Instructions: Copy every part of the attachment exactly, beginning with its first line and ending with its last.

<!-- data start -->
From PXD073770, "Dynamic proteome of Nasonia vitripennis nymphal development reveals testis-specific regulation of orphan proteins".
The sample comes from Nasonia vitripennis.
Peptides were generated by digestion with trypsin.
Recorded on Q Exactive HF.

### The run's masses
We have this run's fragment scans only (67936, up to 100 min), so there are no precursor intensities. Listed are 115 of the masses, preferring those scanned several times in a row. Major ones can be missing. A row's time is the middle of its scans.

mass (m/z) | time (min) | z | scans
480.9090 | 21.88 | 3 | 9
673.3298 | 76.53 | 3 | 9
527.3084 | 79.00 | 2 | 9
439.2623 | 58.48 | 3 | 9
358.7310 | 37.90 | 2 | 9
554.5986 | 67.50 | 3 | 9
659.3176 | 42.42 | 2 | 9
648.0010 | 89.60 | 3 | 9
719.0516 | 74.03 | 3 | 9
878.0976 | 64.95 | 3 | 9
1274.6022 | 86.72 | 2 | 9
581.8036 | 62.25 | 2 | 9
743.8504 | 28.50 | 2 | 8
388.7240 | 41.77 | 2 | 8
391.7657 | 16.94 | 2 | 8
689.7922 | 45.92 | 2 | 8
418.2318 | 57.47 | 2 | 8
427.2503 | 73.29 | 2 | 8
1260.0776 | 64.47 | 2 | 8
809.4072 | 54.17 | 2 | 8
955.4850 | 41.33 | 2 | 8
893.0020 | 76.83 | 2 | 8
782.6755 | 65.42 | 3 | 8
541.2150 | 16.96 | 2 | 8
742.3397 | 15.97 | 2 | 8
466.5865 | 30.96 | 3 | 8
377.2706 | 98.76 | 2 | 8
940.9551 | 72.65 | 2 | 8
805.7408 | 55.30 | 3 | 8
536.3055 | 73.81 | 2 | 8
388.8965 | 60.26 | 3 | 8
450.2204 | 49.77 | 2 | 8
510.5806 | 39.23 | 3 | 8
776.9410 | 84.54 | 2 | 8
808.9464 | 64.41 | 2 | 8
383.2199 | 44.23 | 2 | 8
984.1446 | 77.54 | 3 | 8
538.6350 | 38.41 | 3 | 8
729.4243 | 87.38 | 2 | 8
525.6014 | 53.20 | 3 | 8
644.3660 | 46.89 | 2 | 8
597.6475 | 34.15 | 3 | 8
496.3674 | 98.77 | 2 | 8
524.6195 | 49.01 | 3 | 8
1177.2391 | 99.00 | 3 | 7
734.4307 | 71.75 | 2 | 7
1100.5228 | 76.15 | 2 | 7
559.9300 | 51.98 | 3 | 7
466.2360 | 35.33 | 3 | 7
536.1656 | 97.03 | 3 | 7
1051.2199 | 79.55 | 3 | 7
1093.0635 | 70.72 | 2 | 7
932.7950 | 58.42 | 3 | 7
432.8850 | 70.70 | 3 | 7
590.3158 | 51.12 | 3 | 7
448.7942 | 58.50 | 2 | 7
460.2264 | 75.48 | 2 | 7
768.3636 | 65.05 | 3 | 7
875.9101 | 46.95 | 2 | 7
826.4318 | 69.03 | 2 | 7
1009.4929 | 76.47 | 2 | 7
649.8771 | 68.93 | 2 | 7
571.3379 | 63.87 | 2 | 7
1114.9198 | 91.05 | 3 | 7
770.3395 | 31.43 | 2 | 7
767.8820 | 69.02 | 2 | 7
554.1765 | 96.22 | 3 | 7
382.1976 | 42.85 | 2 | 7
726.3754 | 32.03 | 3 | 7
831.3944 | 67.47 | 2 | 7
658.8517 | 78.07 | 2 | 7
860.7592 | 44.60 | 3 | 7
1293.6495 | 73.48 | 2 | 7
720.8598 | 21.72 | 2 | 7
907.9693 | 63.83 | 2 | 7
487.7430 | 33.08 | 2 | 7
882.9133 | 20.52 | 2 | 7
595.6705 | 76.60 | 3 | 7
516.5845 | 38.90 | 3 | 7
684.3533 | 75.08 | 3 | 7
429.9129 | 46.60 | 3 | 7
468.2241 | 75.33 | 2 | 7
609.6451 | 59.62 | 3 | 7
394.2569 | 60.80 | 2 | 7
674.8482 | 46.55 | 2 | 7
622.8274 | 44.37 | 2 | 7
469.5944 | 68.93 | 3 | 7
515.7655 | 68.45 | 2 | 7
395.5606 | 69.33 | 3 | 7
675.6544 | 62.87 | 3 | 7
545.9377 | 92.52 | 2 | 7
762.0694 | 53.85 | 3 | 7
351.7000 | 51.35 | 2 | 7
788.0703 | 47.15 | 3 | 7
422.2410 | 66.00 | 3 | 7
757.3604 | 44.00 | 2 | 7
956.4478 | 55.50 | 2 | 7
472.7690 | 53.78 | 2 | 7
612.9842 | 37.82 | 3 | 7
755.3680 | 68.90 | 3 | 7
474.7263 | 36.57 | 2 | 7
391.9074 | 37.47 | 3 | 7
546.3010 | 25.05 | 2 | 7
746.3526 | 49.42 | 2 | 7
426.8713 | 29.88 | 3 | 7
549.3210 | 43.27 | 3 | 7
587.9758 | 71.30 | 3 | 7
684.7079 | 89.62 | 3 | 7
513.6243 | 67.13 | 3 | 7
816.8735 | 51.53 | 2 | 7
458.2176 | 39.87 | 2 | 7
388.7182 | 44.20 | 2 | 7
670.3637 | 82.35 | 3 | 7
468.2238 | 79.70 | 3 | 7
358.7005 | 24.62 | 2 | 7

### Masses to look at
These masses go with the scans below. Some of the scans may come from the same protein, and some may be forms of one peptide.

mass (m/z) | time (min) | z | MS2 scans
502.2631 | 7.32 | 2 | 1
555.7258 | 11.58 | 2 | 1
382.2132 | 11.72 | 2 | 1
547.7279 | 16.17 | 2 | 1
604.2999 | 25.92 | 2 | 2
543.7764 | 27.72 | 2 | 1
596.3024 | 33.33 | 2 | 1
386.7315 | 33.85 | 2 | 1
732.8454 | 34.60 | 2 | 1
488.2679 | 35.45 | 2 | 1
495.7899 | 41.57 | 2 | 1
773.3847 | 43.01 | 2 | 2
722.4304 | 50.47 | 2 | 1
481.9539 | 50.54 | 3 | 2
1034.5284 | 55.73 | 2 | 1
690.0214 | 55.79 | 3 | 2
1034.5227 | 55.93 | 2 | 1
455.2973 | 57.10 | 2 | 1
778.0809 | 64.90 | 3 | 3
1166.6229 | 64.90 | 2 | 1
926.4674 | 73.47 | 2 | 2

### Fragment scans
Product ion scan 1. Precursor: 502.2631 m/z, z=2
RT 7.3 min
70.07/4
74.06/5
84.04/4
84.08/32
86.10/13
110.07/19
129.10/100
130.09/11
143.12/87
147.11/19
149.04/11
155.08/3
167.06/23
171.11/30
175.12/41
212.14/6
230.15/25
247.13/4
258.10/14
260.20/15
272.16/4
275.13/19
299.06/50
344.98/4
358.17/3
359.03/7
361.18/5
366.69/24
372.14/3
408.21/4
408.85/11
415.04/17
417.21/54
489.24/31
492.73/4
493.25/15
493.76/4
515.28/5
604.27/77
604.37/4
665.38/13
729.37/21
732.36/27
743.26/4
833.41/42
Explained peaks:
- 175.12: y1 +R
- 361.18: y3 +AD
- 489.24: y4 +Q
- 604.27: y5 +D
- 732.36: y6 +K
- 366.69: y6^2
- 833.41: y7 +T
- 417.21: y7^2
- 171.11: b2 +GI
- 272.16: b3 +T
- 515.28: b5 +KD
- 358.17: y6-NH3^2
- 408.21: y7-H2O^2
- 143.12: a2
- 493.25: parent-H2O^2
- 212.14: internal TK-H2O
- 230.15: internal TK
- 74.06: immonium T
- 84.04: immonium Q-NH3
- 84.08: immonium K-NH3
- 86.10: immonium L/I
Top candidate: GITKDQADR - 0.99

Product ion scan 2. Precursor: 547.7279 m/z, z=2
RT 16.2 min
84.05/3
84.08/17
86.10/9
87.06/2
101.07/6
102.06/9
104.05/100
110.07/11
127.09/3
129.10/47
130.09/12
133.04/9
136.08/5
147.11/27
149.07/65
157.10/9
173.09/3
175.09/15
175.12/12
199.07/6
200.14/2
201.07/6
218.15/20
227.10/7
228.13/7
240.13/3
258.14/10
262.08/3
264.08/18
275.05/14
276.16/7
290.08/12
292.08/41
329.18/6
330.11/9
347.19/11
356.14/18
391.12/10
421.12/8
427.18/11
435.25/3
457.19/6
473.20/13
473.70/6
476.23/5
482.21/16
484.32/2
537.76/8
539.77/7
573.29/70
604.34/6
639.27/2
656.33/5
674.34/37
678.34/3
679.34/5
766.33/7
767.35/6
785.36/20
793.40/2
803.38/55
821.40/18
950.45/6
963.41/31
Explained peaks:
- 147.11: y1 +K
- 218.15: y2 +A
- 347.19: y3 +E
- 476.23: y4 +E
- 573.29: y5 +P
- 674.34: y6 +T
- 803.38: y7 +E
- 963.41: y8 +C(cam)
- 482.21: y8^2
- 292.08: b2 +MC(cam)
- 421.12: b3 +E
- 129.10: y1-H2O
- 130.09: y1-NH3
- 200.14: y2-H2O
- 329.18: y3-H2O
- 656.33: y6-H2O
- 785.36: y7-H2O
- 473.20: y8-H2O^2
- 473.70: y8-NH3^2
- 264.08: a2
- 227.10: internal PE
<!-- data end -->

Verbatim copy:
From PXD073770, "Dynamic proteome of Nasonia vitripennis nymphal development reveals testis-specific regulation of orphan proteins".
The sample comes from Nasonia vitripennis.
Peptides were generated by digestion with trypsin.
Recorded on Q Exactive HF.

### The run's masses
We have this run's fragment scans only (67936, up to 100 min), so there are no precursor intensities. Listed are 115 of the masses, preferring those scanned several times in a row. Major ones can be missing. A row's time is the middle of its scans.

mass (m/z) | time (min) | z | scans
480.9090 | 21.88 | 3 | 9
673.3298 | 76.53 | 3 | 9
527.3084 | 79.00 | 2 | 9
439.2623 | 58.48 | 3 | 9
358.7310 | 37.90 | 2 | 9
554.5986 | 67.50 | 3 | 9
659.3176 | 42.42 | 2 | 9
648.0010 | 89.60 | 3 | 9
719.0516 | 74.03 | 3 | 9
878.0976 | 64.95 | 3 | 9
1274.6022 | 86.72 | 2 | 9
581.8036 | 62.25 | 2 | 9
743.8504 | 28.50 | 2 | 8
388.7240 | 41.77 | 2 | 8
391.7657 | 16.94 | 2 | 8
689.7922 | 45.92 | 2 | 8
418.2318 | 57.47 | 2 | 8
427.2503 | 73.29 | 2 | 8
1260.0776 | 64.47 | 2 | 8
809.4072 | 54.17 | 2 | 8
955.4850 | 41.33 | 2 | 8
893.0020 | 76.83 | 2 | 8
782.6755 | 65.42 | 3 | 8
541.2150 | 16.96 | 2 | 8
742.3397 | 15.97 | 2 | 8
466.5865 | 30.96 | 3 | 8
377.2706 | 98.76 | 2 | 8
940.9551 | 72.65 | 2 | 8
805.7408 | 55.30 | 3 | 8
536.3055 | 73.81 | 2 | 8
388.8965 | 60.26 | 3 | 8
450.2204 | 49.77 | 2 | 8
510.5806 | 39.23 | 3 | 8
776.9410 | 84.54 | 2 | 8
808.9464 | 64.41 | 2 | 8
383.2199 | 44.23 | 2 | 8
984.1446 | 77.54 | 3 | 8
538.6350 | 38.41 | 3 | 8
729.4243 | 87.38 | 2 | 8
525.6014 | 53.20 | 3 | 8
644.3660 | 46.89 | 2 | 8
597.6475 | 34.15 | 3 | 8
496.3674 | 98.77 | 2 | 8
524.6195 | 49.01 | 3 | 8
1177.2391 | 99.00 | 3 | 7
734.4307 | 71.75 | 2 | 7
1100.5228 | 76.15 | 2 | 7
559.9300 | 51.98 | 3 | 7
466.2360 | 35.33 | 3 | 7
536.1656 | 97.03 | 3 | 7
1051.2199 | 79.55 | 3 | 7
1093.0635 | 70.72 | 2 | 7
932.7950 | 58.42 | 3 | 7
432.8850 | 70.70 | 3 | 7
590.3158 | 51.12 | 3 | 7
448.7942 | 58.50 | 2 | 7
460.2264 | 75.48 | 2 | 7
768.3636 | 65.05 | 3 | 7
875.9101 | 46.95 | 2 | 7
826.4318 | 69.03 | 2 | 7
1009.4929 | 76.47 | 2 | 7
649.8771 | 68.93 | 2 | 7
571.3379 | 63.87 | 2 | 7
1114.9198 | 91.05 | 3 | 7
770.3395 | 31.43 | 2 | 7
767.8820 | 69.02 | 2 | 7
554.1765 | 96.22 | 3 | 7
382.1976 | 42.85 | 2 | 7
726.3754 | 32.03 | 3 | 7
831.3944 | 67.47 | 2 | 7
658.8517 | 78.07 | 2 | 7
860.7592 | 44.60 | 3 | 7
1293.6495 | 73.48 | 2 | 7
720.8598 | 21.72 | 2 | 7
907.9693 | 63.83 | 2 | 7
487.7430 | 33.08 | 2 | 7
882.9133 | 20.52 | 2 | 7
595.6705 | 76.60 | 3 | 7
516.5845 | 38.90 | 3 | 7
684.3533 | 75.08 | 3 | 7
429.9129 | 46.60 | 3 | 7
468.2241 | 75.33 | 2 | 7
609.6451 | 59.62 | 3 | 7
394.2569 | 60.80 | 2 | 7
674.8482 | 46.55 | 2 | 7
622.8274 | 44.37 | 2 | 7
469.5944 | 68.93 | 3 | 7
515.7655 | 68.45 | 2 | 7
395.5606 | 69.33 | 3 | 7
675.6544 | 62.87 | 3 | 7
545.9377 | 92.52 | 2 | 7
762.0694 | 53.85 | 3 | 7
351.7000 | 51.35 | 2 | 7
788.0703 | 47.15 | 3 | 7
422.2410 | 66.00 | 3 | 7
757.3604 | 44.00 | 2 | 7
956.4478 | 55.50 | 2 | 7
472.7690 | 53.78 | 2 | 7
612.9842 | 37.82 | 3 | 7
755.3680 | 68.90 | 3 | 7
474.7263 | 36.57 | 2 | 7
391.9074 | 37.47 | 3 | 7
546.3010 | 25.05 | 2 | 7
746.3526 | 49.42 | 2 | 7
426.8713 | 29.88 | 3 | 7
549.3210 | 43.27 | 3 | 7
587.9758 | 71.30 | 3 | 7
684.7079 | 89.62 | 3 | 7
513.6243 | 67.13 | 3 | 7
816.8735 | 51.53 | 2 | 7
458.2176 | 39.87 | 2 | 7
388.7182 | 44.20 | 2 | 7
670.3637 | 82.35 | 3 | 7
468.2238 | 79.70 | 3 | 7
358.7005 | 24.62 | 2 | 7

### Masses to look at
These masses go with the scans below. Some of the scans may come from the same protein, and some may be forms of one peptide.

mass (m/z) | time (min) | z | MS2 scans
502.2631 | 7.32 | 2 | 1
555.7258 | 11.58 | 2 | 1
382.2132 | 11.72 | 2 | 1
547.7279 | 16.17 | 2 | 1
604.2999 | 25.92 | 2 | 2
543.7764 | 27.72 | 2 | 1
596.3024 | 33.33 | 2 | 1
386.7315 | 33.85 | 2 | 1
732.8454 | 34.60 | 2 | 1
488.2679 | 35.45 | 2 | 1
495.7899 | 41.57 | 2 | 1
773.3847 | 43.01 | 2 | 2
722.4304 | 50.47 | 2 | 1
481.9539 | 50.54 | 3 | 2
1034.5284 | 55.73 | 2 | 1
690.0214 | 55.79 | 3 | 2
1034.5227 | 55.93 | 2 | 1
455.2973 | 57.10 | 2 | 1
778.0809 | 64.90 | 3 | 3
1166.6229 | 64.90 | 2 | 1
926.4674 | 73.47 | 2 | 2

### Fragment scans
Product ion scan 1. Precursor: 502.2631 m/z, z=2
RT 7.3 min
70.07/4
74.06/5
84.04/4
84.08/32
86.10/13
110.07/19
129.10/100
130.09/11
143.12/87
147.11/19
149.04/11
155.08/3
167.06/23
171.11/30
175.12/41
212.14/6
230.15/25
247.13/4
258.10/14
260.20/15
272.16/4
275.13/19
299.06/50
344.98/4
358.17/3
359.03/7
361.18/5
366.69/24
372.14/3
408.21/4
408.85/11
415.04/17
417.21/54
489.24/31
492.73/4
493.25/15
493.76/4
515.28/5
604.27/77
604.37/4
665.38/13
729.37/21
732.36/27
743.26/4
833.41/42
Explained peaks:
- 175.12: y1 +R
- 361.18: y3 +AD
- 489.24: y4 +Q
- 604.27: y5 +D
- 732.36: y6 +K
- 366.69: y6^2
- 833.41: y7 +T
- 417.21: y7^2
- 171.11: b2 +GI
- 272.16: b3 +T
- 515.28: b5 +KD
- 358.17: y6-NH3^2
- 408.21: y7-H2O^2
- 143.12: a2
- 493.25: parent-H2O^2
- 212.14: internal TK-H2O
- 230.15: internal TK
- 74.06: immonium T
- 84.04: immonium Q-NH3
- 84.08: immonium K-NH3
- 86.10: immonium L/I
Top candidate: GITKDQADR - 0.99

Product ion scan 2. Precursor: 547.7279 m/z, z=2
RT 16.2 min
84.05/3
84.08/17
86.10/9
87.06/2
101.07/6
102.06/9
104.05/100
110.07/11
127.09/3
129.10/47
130.09/12
133.04/9
136.08/5
147.11/27
149.07/65
157.10/9
173.09/3
175.09/15
175.12/12
199.07/6
200.14/2
201.07/6
218.15/20
227.10/7
228.13/7
240.13/3
258.14/10
262.08/3
264.08/18
275.05/14
276.16/7
290.08/12
292.08/41
329.18/6
330.11/9
347.19/11
356.14/18
391.12/10
421.12/8
427.18/11
435.25/3
457.19/6
473.20/13
473.70/6
476.23/5
482.21/16
484.32/2
537.76/8
539.77/7
573.29/70
604.34/6
639.27/2
656.33/5
674.34/37
678.34/3
679.34/5
766.33/7
767.35/6
785.36/20
793.40/2
803.38/55
821.40/18
950.45/6
963.41/31
Explained peaks:
- 147.11: y1 +K
- 218.15: y2 +A
- 347.19: y3 +E
- 476.23: y4 +E
- 573.29: y5 +P
- 674.34: y6 +T
- 803.38: y7 +E
- 963.41: y8 +C(cam)
- 482.21: y8^2
- 292.08: b2 +MC(cam)
- 421.12: b3 +E
- 129.10: y1-H2O
- 130.09: y1-NH3
- 200.14: y2-H2O
- 329.18: y3-H2O
- 656.33: y6-H2O
- 785.36: y7-H2O
- 473.20: y8-H2O^2
- 473.70: y8-NH3^2
- 264.08: a2
- 227.10: internal PE